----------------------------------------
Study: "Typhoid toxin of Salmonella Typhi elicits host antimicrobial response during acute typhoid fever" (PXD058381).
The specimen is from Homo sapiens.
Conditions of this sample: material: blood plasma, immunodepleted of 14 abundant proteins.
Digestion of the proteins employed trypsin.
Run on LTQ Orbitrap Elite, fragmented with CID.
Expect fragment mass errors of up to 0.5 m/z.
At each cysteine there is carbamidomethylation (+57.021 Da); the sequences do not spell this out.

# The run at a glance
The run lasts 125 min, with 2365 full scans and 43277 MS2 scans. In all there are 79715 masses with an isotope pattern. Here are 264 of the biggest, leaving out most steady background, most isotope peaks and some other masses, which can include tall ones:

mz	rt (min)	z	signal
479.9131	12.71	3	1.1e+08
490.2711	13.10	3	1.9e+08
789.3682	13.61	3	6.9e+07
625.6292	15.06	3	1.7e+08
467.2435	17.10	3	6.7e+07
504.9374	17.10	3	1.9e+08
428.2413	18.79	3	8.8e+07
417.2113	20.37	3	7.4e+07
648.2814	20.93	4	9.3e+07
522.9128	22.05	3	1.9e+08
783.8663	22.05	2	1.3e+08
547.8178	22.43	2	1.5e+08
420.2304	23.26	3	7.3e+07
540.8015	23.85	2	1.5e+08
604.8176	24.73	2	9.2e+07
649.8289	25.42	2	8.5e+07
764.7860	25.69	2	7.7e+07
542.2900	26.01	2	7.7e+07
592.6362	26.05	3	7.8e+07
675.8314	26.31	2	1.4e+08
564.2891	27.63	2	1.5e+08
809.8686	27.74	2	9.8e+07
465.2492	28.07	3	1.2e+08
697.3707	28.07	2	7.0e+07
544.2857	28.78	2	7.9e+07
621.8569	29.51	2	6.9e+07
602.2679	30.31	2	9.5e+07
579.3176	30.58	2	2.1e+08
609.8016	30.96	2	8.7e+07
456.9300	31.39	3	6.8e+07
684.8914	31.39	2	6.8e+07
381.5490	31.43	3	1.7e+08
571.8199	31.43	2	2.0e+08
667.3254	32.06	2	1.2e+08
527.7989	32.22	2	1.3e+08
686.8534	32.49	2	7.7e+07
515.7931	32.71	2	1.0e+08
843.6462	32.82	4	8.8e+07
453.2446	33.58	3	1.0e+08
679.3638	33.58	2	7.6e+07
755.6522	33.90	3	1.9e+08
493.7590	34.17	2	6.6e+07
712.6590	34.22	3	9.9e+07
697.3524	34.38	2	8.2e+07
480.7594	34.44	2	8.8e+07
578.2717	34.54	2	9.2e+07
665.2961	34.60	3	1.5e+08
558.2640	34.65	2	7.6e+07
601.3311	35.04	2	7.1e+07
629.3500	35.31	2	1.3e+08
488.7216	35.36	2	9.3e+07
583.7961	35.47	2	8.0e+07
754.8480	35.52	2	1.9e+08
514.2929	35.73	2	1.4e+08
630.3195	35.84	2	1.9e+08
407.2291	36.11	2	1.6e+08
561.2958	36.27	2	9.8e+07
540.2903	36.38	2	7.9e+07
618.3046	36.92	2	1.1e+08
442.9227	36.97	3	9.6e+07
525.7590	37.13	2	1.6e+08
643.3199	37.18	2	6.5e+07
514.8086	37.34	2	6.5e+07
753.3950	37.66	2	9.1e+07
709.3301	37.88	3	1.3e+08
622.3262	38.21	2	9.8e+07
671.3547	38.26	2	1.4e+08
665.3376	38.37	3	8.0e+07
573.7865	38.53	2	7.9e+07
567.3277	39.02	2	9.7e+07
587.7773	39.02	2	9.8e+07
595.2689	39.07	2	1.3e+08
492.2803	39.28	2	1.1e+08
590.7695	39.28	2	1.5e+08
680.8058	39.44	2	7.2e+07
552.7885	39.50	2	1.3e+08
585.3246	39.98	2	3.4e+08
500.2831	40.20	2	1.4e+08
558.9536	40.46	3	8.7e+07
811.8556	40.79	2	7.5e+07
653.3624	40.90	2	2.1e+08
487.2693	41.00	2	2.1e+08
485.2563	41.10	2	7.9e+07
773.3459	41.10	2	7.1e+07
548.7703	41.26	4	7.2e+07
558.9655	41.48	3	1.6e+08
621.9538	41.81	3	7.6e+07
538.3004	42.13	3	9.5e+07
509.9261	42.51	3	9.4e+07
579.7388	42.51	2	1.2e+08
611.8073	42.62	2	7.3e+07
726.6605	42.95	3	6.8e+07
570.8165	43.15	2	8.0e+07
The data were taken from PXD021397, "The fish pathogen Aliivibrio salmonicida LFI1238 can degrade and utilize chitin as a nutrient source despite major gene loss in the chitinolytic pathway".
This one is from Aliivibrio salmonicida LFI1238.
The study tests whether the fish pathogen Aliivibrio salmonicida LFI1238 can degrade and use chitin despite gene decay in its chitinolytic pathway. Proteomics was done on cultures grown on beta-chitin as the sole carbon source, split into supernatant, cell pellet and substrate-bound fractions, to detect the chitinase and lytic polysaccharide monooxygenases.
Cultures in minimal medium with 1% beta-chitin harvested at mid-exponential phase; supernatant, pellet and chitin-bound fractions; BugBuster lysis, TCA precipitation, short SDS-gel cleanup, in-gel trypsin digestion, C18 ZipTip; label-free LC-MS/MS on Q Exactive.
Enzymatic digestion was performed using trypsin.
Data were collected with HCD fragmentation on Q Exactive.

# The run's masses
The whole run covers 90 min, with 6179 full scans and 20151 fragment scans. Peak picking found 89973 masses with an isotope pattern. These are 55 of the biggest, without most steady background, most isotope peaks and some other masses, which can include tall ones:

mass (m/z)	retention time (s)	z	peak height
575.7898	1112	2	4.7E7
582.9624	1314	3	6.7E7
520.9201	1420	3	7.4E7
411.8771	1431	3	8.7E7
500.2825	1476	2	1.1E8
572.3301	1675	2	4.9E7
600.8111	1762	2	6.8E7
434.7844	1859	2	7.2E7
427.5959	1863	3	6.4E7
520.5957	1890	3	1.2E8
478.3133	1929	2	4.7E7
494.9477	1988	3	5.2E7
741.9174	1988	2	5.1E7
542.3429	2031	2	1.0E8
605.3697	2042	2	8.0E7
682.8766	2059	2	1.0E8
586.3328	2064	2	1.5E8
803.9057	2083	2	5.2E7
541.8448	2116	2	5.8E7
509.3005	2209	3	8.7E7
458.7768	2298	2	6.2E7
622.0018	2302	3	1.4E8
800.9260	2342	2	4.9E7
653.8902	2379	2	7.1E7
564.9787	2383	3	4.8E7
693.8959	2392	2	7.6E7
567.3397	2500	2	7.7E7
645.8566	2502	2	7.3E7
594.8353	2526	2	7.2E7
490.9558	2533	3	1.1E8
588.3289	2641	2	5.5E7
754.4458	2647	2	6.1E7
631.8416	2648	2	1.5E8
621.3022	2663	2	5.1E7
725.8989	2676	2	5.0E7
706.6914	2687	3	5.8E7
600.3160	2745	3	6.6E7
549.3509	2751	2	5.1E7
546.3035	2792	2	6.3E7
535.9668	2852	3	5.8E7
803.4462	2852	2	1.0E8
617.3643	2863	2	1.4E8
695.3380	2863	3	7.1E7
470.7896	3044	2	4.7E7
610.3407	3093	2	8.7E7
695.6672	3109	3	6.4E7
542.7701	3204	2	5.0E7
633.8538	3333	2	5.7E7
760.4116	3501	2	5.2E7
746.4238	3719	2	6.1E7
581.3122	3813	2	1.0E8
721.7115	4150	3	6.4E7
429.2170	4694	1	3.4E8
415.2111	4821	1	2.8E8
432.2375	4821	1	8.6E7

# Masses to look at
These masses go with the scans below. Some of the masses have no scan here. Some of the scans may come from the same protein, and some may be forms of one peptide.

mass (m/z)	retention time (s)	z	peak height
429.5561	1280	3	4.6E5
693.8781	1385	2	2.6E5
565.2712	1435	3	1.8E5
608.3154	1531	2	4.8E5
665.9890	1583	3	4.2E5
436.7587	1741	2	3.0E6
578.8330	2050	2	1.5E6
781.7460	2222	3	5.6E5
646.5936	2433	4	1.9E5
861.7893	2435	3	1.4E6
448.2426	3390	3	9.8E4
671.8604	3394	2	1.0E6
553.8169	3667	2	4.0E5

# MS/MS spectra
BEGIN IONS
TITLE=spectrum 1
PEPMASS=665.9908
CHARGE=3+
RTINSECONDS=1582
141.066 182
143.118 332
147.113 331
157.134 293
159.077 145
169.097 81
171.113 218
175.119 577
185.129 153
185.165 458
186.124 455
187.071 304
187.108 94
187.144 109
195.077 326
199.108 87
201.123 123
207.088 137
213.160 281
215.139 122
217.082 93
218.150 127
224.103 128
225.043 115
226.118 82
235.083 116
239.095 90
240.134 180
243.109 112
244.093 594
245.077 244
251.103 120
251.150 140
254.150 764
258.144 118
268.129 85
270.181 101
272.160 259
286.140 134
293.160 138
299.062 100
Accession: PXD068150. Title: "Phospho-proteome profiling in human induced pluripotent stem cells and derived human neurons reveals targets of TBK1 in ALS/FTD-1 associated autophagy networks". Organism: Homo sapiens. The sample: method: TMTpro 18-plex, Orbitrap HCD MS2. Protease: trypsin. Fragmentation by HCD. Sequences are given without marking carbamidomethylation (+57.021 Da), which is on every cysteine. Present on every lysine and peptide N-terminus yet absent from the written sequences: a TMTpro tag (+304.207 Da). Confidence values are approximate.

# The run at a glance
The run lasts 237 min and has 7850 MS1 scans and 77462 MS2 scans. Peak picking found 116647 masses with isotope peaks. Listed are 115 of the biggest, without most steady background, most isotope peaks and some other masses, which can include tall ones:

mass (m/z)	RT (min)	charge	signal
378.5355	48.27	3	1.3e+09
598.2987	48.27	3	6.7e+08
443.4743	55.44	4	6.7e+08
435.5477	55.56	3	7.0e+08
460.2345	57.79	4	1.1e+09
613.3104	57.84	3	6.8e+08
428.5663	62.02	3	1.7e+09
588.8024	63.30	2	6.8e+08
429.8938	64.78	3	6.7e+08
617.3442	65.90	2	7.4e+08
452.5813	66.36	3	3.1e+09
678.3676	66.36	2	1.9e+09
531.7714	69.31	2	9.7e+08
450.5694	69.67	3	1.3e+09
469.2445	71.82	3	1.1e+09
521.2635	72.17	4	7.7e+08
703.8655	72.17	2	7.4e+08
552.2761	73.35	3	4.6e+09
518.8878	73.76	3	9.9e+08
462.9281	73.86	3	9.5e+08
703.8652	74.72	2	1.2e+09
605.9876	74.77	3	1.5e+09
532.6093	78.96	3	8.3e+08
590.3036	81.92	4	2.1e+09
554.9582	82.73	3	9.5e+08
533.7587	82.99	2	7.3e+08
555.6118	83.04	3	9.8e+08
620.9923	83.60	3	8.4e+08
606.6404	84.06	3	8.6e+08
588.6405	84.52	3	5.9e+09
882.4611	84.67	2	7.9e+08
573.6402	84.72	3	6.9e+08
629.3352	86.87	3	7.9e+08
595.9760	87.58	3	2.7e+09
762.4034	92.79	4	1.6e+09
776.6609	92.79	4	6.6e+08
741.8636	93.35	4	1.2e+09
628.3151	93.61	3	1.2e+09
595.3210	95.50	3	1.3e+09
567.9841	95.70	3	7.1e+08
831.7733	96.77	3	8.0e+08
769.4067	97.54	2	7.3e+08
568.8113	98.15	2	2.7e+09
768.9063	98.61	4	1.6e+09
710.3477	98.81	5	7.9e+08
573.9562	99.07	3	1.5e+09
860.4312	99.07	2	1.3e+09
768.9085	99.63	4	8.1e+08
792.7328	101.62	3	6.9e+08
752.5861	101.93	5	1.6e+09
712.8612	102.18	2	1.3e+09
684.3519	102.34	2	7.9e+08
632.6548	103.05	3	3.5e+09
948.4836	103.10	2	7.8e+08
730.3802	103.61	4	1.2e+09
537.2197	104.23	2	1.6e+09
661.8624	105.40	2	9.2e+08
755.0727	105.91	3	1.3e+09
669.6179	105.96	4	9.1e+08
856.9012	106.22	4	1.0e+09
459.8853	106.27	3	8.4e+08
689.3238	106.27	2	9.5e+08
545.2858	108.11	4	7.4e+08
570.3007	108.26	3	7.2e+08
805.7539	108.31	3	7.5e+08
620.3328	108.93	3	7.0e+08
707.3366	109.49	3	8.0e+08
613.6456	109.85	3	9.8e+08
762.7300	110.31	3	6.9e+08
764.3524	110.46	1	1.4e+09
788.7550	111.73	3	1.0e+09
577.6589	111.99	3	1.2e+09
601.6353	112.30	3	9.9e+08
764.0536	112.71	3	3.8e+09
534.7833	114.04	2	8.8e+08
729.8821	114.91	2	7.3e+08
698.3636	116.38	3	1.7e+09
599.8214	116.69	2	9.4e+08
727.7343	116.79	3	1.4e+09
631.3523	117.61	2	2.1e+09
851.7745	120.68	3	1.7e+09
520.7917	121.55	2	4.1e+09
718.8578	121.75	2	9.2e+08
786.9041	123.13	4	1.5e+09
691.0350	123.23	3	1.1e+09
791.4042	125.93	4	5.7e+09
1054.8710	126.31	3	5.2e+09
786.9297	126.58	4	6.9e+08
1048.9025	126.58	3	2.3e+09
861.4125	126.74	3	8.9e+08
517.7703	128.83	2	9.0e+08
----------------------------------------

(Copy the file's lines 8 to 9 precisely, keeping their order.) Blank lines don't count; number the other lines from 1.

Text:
# The run at a glance
The run lasts 125 min, with 2365 full scans and 43277 MS2 scans. In all there are 79715 masses with an isotope pattern. Here are 264 of the biggest, leaving out most steady background, most isotope peaks and some other masses, which can include tall ones: